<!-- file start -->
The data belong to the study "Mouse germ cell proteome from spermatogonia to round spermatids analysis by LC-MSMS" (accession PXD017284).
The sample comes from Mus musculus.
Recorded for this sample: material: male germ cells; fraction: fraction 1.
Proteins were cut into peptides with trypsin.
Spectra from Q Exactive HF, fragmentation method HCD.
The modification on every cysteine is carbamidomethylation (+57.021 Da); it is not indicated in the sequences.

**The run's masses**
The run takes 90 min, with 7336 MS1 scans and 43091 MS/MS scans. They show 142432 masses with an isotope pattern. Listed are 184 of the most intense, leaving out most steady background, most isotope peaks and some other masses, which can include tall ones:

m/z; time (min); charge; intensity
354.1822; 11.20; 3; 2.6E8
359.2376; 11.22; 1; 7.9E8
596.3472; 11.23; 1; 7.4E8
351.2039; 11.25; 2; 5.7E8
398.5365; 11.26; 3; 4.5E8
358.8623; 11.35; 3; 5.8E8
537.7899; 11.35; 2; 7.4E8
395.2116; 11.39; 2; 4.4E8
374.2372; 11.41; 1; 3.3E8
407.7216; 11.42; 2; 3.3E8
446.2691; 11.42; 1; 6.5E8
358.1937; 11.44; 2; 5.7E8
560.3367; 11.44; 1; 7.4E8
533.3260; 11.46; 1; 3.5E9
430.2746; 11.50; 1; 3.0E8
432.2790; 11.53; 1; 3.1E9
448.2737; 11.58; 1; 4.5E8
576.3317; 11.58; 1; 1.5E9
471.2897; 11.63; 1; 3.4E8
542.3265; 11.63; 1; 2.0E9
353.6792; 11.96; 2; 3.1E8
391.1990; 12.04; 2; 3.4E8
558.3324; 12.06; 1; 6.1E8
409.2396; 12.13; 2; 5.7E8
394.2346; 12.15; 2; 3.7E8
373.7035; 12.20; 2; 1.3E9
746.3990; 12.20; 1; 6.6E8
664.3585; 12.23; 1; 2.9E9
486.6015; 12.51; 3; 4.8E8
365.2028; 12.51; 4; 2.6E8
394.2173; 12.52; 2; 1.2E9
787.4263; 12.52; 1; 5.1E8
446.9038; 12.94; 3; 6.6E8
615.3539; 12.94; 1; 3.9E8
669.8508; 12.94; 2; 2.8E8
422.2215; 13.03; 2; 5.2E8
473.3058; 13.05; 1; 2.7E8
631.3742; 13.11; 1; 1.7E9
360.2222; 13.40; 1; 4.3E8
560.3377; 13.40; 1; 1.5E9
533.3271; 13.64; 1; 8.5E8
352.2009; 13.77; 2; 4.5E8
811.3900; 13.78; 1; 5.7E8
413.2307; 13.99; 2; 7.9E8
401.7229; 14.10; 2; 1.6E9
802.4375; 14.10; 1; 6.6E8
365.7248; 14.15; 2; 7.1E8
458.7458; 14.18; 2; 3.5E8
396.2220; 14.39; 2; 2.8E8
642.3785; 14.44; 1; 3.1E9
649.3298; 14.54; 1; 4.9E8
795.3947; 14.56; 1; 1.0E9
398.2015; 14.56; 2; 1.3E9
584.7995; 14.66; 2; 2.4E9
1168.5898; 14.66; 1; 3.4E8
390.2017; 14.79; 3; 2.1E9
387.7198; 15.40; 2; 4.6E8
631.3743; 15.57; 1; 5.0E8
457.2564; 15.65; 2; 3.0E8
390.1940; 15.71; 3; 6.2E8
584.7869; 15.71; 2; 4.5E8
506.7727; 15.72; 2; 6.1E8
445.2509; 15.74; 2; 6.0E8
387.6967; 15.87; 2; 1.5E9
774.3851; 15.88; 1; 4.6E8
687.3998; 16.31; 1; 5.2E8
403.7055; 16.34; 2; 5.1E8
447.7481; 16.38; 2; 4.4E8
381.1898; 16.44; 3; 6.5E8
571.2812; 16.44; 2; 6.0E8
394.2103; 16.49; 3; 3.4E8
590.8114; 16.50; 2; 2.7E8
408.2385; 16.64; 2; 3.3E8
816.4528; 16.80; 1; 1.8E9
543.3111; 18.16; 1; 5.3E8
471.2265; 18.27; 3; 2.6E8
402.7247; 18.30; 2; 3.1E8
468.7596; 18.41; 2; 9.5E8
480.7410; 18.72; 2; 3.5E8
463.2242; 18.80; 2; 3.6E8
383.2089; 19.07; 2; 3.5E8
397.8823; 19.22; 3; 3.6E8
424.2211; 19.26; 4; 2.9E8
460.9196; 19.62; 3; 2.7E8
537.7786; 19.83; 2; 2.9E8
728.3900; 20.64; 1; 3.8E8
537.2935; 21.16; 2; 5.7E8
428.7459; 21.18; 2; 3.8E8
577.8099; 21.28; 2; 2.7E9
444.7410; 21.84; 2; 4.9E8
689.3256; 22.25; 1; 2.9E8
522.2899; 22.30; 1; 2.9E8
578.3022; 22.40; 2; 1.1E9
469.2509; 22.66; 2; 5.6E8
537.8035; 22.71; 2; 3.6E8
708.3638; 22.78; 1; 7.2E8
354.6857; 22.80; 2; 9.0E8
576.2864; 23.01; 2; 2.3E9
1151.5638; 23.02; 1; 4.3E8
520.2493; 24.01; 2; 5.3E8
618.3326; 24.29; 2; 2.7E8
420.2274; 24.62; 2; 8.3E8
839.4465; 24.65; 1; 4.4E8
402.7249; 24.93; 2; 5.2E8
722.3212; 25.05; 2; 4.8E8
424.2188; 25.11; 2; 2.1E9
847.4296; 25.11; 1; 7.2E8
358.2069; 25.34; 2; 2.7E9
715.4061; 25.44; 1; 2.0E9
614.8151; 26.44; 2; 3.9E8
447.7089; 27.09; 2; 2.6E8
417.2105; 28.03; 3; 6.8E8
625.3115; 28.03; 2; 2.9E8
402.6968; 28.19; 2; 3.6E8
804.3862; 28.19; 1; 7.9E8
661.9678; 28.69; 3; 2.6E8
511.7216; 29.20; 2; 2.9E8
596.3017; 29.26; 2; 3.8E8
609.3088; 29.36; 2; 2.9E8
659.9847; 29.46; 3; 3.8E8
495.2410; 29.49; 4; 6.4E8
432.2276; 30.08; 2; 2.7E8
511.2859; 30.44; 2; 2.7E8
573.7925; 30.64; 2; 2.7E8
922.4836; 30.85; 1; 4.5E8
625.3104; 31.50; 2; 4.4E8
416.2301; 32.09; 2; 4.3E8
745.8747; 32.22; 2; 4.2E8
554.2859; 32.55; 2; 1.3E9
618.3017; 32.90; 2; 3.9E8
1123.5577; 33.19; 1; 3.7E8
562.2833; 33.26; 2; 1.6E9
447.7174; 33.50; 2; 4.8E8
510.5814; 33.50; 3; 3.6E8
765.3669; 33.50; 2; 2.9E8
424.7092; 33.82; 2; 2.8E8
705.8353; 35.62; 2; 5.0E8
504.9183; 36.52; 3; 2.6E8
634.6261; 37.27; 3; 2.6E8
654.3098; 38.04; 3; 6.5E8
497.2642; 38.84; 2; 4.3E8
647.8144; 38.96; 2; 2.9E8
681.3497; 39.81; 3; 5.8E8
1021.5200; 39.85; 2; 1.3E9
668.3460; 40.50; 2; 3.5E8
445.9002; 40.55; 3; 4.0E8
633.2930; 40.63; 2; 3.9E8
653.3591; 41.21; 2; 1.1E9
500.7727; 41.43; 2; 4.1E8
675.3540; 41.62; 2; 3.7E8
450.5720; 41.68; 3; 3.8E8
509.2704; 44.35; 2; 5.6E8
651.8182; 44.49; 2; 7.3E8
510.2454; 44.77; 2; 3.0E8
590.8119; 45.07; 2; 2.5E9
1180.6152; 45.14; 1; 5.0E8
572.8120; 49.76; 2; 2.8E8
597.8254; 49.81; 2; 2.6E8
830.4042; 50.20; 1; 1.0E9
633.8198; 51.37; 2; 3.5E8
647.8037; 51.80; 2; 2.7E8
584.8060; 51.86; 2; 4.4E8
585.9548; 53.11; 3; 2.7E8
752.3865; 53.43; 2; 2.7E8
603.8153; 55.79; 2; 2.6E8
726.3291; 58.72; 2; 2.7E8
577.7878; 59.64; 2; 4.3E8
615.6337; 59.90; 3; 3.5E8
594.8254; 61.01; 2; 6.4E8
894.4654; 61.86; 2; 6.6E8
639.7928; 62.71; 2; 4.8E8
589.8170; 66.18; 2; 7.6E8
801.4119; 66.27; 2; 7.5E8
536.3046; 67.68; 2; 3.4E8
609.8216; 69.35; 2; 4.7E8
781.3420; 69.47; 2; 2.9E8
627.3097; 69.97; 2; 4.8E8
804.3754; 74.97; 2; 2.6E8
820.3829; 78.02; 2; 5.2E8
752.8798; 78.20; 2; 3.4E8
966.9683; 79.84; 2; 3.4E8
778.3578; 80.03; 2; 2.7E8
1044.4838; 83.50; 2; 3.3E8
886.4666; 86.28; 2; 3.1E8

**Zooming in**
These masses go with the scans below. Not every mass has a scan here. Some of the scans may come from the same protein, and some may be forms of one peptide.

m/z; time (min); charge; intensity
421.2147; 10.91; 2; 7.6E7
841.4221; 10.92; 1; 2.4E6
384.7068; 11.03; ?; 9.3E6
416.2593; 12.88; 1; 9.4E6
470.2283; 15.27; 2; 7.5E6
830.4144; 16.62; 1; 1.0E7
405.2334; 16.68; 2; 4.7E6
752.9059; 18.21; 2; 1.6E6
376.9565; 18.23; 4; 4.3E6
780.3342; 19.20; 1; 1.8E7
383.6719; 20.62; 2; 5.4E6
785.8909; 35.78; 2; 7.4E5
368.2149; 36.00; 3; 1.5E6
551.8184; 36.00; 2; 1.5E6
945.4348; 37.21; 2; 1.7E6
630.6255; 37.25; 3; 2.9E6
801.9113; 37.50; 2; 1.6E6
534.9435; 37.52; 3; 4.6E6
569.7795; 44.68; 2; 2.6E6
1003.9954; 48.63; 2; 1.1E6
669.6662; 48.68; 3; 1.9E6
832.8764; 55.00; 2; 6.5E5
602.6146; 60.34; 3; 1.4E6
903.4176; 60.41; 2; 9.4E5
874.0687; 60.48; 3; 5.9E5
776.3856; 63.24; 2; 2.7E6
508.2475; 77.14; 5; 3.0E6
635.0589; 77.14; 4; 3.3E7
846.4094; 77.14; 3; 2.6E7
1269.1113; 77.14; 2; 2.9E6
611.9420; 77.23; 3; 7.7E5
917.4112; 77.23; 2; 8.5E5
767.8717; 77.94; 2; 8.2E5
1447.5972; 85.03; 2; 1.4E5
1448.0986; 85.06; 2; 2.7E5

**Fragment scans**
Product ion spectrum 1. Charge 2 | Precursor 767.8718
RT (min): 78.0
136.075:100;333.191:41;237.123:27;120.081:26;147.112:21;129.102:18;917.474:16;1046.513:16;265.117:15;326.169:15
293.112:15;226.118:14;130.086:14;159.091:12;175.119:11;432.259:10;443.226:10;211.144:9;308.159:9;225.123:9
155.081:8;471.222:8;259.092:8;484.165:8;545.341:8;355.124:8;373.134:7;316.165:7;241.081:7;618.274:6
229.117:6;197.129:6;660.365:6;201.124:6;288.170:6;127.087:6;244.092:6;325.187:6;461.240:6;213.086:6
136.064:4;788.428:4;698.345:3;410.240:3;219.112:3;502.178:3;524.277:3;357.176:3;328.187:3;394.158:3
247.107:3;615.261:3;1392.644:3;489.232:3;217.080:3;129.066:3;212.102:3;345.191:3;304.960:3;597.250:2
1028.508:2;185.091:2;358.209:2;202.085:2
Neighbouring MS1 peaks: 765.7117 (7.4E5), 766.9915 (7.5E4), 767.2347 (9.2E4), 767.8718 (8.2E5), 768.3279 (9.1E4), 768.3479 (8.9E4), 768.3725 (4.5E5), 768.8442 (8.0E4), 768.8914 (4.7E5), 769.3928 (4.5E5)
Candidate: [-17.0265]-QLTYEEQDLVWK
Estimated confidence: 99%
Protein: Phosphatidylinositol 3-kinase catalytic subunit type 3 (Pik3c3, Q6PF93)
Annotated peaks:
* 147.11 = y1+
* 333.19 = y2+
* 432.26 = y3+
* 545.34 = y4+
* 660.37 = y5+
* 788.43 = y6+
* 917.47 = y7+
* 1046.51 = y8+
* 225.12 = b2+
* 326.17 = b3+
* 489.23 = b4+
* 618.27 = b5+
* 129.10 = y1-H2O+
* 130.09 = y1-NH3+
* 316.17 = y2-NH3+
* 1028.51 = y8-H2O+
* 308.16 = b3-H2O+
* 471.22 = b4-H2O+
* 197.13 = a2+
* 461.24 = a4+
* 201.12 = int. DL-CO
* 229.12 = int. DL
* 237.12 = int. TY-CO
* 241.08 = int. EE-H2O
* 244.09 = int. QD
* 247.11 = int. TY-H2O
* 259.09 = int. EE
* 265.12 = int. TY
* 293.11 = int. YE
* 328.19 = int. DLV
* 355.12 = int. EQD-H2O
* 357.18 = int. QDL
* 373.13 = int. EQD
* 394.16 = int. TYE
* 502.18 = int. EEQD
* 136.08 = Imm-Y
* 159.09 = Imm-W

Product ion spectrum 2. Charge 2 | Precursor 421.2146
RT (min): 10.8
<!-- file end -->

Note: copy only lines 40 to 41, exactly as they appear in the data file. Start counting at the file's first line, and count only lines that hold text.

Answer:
394.2173; 12.52; 2; 1.2E9
787.4263; 12.52; 1; 5.1E8